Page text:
Keep Track Of Character Usage / Patch Updates
The better you can counter the most-used heroes in Overwatch Competitive play, the more likely you are to defeat the players. That’s why sites like MasterOverwatch provides seasonal statistics ordering characters by popularity, win rate, K/D ratio, etc.
Character popularity will change according to the different nerfs (performance limitations) and buffs (performance additions) of future patches. For example, after Blizzard released a patch with the new character Ana, most players missed out on the fact that Lucio’s wall-ride was buffed to create a smoother and easier transitions between walls.
Minor character fixes like this will push your game to the next level before players even realize where your added edge came from.
It’s surprising to note just how much information is out there for competitive players already. Excellent players will gladly create large write-ups for free, and post them online for everyone to enjoy. If you want to get good at Overwatch Competitive, read character and map guides online.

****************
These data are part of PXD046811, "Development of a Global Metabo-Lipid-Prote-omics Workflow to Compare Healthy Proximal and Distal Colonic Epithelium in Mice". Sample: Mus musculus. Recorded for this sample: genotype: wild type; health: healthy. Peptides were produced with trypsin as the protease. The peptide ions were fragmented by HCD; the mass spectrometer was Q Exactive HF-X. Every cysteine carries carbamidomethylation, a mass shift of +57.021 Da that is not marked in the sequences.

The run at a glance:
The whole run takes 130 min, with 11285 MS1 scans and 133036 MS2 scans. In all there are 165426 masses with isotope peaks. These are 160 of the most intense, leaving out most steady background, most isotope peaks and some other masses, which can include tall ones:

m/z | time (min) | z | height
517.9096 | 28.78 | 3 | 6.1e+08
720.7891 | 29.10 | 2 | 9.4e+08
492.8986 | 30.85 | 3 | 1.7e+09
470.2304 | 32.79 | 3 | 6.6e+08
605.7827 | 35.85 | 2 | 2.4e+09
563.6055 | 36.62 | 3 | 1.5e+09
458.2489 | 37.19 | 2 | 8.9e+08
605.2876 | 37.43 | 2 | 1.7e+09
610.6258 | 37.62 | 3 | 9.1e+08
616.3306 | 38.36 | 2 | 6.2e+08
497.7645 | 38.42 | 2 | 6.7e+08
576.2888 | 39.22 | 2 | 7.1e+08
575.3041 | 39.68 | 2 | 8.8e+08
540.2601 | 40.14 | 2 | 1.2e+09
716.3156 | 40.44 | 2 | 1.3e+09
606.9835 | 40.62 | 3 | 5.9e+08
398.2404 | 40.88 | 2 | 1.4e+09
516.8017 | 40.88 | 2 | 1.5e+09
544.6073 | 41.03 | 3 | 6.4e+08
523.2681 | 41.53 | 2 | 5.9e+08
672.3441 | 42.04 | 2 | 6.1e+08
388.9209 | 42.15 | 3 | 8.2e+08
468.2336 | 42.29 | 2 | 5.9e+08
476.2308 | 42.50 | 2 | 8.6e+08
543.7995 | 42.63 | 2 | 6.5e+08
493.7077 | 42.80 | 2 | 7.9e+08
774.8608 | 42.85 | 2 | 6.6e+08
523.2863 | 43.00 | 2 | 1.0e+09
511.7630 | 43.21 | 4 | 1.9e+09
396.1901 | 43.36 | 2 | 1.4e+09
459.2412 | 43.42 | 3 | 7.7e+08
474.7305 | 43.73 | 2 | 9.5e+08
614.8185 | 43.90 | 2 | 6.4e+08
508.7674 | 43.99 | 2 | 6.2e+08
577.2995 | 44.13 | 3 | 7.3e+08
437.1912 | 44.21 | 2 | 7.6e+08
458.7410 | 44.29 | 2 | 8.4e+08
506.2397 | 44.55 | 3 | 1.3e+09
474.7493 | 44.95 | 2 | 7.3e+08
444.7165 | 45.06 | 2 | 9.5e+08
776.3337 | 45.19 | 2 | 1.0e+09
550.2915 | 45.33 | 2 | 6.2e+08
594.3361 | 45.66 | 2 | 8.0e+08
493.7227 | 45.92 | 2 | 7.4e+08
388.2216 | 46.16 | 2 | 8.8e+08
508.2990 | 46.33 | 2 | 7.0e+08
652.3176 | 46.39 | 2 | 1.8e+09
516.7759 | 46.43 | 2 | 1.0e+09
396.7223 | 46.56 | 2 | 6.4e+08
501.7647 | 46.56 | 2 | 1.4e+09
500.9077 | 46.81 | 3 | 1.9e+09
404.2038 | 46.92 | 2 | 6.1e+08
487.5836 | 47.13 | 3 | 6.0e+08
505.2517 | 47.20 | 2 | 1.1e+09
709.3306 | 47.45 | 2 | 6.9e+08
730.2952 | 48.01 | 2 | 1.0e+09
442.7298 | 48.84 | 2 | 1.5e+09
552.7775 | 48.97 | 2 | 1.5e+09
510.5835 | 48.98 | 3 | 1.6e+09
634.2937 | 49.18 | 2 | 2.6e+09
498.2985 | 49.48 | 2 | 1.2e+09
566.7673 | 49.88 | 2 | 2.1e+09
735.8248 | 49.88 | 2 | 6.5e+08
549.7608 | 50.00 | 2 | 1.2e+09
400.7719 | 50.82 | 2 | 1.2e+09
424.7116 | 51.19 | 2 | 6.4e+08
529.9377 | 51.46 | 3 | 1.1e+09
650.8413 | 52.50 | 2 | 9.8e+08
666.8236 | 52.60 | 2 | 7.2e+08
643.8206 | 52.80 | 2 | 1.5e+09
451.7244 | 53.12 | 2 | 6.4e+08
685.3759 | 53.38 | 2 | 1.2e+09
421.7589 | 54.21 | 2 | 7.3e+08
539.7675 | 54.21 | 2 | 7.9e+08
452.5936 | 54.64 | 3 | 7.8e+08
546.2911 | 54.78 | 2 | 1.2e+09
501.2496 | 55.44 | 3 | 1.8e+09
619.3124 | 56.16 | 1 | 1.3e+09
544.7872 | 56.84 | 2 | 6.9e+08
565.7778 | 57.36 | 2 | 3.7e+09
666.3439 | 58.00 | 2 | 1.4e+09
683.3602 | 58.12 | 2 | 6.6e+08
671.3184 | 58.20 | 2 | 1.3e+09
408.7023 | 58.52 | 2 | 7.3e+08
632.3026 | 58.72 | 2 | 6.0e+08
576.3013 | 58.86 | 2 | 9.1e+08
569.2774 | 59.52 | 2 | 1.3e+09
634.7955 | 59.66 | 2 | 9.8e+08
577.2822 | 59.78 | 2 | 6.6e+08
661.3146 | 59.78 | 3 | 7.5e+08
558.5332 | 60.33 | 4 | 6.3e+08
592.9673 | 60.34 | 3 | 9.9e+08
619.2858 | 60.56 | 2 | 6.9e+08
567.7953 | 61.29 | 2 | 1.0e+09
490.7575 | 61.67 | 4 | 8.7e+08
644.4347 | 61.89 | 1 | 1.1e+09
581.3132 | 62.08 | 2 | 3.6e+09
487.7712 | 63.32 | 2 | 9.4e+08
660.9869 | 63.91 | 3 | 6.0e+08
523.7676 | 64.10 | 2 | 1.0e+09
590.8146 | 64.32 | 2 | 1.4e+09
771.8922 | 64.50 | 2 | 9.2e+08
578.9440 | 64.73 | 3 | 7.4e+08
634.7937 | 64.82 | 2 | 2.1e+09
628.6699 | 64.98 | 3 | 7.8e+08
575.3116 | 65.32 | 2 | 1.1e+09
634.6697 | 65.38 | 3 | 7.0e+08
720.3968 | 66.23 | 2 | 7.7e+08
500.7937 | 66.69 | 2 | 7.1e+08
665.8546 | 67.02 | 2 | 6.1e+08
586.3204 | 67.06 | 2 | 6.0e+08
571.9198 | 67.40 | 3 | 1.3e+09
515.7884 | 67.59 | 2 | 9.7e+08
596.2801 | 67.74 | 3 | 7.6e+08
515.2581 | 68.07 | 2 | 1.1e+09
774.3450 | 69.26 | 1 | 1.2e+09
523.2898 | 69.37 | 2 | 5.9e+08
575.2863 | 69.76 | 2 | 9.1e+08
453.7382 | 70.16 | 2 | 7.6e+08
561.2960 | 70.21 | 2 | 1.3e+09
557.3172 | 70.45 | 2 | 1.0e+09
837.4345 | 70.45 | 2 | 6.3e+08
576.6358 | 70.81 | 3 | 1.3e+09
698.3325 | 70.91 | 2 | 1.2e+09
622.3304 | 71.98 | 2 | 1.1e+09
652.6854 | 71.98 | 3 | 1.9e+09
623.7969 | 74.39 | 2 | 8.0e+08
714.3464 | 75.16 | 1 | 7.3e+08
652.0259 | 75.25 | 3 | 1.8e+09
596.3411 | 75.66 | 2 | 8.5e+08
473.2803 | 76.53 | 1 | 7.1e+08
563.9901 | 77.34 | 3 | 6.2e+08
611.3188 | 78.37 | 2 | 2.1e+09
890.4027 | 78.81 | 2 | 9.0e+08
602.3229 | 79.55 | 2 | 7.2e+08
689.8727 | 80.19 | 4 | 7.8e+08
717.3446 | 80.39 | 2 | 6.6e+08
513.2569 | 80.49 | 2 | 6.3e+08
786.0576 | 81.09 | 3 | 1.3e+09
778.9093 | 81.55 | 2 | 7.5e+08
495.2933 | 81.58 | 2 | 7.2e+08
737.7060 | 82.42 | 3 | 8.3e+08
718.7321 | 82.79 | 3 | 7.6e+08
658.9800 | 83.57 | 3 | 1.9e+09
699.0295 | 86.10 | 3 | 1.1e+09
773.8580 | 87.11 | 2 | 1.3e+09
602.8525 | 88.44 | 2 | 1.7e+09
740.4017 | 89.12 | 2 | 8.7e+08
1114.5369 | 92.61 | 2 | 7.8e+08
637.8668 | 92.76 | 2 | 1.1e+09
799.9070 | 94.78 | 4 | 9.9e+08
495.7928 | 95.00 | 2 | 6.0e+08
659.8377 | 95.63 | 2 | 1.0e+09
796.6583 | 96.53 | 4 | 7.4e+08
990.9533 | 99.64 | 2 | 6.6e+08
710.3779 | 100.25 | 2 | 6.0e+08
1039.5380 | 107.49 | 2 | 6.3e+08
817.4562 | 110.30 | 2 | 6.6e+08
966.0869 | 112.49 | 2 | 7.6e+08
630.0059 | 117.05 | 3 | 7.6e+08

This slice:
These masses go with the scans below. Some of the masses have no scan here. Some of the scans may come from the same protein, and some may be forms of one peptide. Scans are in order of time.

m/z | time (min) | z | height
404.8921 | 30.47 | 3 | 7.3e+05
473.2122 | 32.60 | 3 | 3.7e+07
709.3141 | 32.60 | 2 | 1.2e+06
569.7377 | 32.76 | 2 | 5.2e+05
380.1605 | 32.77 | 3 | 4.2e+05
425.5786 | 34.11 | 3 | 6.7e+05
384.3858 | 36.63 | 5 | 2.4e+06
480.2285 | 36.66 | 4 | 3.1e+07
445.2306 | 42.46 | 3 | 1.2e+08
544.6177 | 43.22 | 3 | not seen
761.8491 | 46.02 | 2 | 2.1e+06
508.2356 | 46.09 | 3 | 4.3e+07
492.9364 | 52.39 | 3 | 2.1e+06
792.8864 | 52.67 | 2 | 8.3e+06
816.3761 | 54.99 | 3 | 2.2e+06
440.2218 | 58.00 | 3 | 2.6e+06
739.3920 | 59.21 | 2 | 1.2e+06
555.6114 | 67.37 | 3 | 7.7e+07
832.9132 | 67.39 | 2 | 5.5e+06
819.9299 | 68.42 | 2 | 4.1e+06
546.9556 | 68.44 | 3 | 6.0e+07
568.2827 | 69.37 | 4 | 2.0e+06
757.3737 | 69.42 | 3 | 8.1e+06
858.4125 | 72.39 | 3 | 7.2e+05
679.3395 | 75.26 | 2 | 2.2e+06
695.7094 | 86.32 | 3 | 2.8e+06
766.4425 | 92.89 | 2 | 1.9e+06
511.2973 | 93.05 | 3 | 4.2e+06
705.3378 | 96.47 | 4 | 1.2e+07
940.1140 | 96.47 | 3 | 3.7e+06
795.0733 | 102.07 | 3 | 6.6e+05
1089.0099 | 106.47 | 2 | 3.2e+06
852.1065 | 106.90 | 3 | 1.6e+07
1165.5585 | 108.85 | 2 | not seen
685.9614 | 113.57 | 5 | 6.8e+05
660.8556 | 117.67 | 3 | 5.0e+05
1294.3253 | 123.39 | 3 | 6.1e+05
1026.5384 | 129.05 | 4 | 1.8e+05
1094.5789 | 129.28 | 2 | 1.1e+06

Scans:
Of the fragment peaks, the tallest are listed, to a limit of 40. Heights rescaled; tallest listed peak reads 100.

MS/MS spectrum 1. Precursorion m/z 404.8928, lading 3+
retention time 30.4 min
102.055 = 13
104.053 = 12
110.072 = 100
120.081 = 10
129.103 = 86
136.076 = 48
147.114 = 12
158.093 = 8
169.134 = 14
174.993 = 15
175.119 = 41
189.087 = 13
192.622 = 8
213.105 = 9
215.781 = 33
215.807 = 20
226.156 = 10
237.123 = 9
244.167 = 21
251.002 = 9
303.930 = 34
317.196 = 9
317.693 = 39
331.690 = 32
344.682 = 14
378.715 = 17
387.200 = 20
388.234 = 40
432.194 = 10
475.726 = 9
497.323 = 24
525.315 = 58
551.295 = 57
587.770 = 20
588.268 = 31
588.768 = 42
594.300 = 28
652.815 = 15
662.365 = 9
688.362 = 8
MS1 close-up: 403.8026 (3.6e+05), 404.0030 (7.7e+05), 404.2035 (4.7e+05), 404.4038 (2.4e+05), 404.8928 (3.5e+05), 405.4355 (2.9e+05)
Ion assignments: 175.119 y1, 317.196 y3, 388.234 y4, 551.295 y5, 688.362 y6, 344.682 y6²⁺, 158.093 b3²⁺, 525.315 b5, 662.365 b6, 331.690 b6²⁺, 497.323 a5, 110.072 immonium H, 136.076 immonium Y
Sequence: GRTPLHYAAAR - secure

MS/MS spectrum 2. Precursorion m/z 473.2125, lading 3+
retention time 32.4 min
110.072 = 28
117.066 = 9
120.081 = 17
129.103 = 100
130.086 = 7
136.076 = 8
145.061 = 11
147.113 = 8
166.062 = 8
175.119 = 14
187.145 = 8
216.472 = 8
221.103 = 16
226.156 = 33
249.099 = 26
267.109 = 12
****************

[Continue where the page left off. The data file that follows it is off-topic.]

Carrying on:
Group & Go
The best teams in Overwatch are those that commit two simple actions: group, and go. Solitary runs towards objectives will result in death, while team runs towards objectives often result in wins. You can only overwhelm objectives as a team. The faster everyone on your team can reach a point together, the faster you’ll win.
Balance Your Team’s Abilities
A team cannot rely on a single player in Overwatch. Unbalanced teams can and will lose to teams that are not as experienced, but are much more balanced. If the team does not have a tank, fill the void.
This increases character familiarity — not to mention role familiarity — which is vital for success in Competitive Play.
Overcome Overwatch Competitive Play
Overwatch Competitive Play is a serious matter, and should be treated as such. Quick Matches are for character testing. Competitive Play is the training ground for players attempting to prove their worth. If you’re thinking of playing Competitive Mode in Overwatch, gear up, study up, and get ready for an arduous climb.
Although Overwatch has just entered the Competitive Ranks, the game is already joining the E-sport market in full force. Recently, Eleague announced a televised Overwatch tournament finale on TBS. This news comes after renowned football club Manchester United entered a bidding war with Fnatic over a competitive Overwatch team. With all the hype surrounding Overwatch, it’s the perfect time to start getting competitive with Overwatch‘s Competitive Play.
Have you tried Overwatch‘s Competitve Play? What did you think? Let us know in the comments below!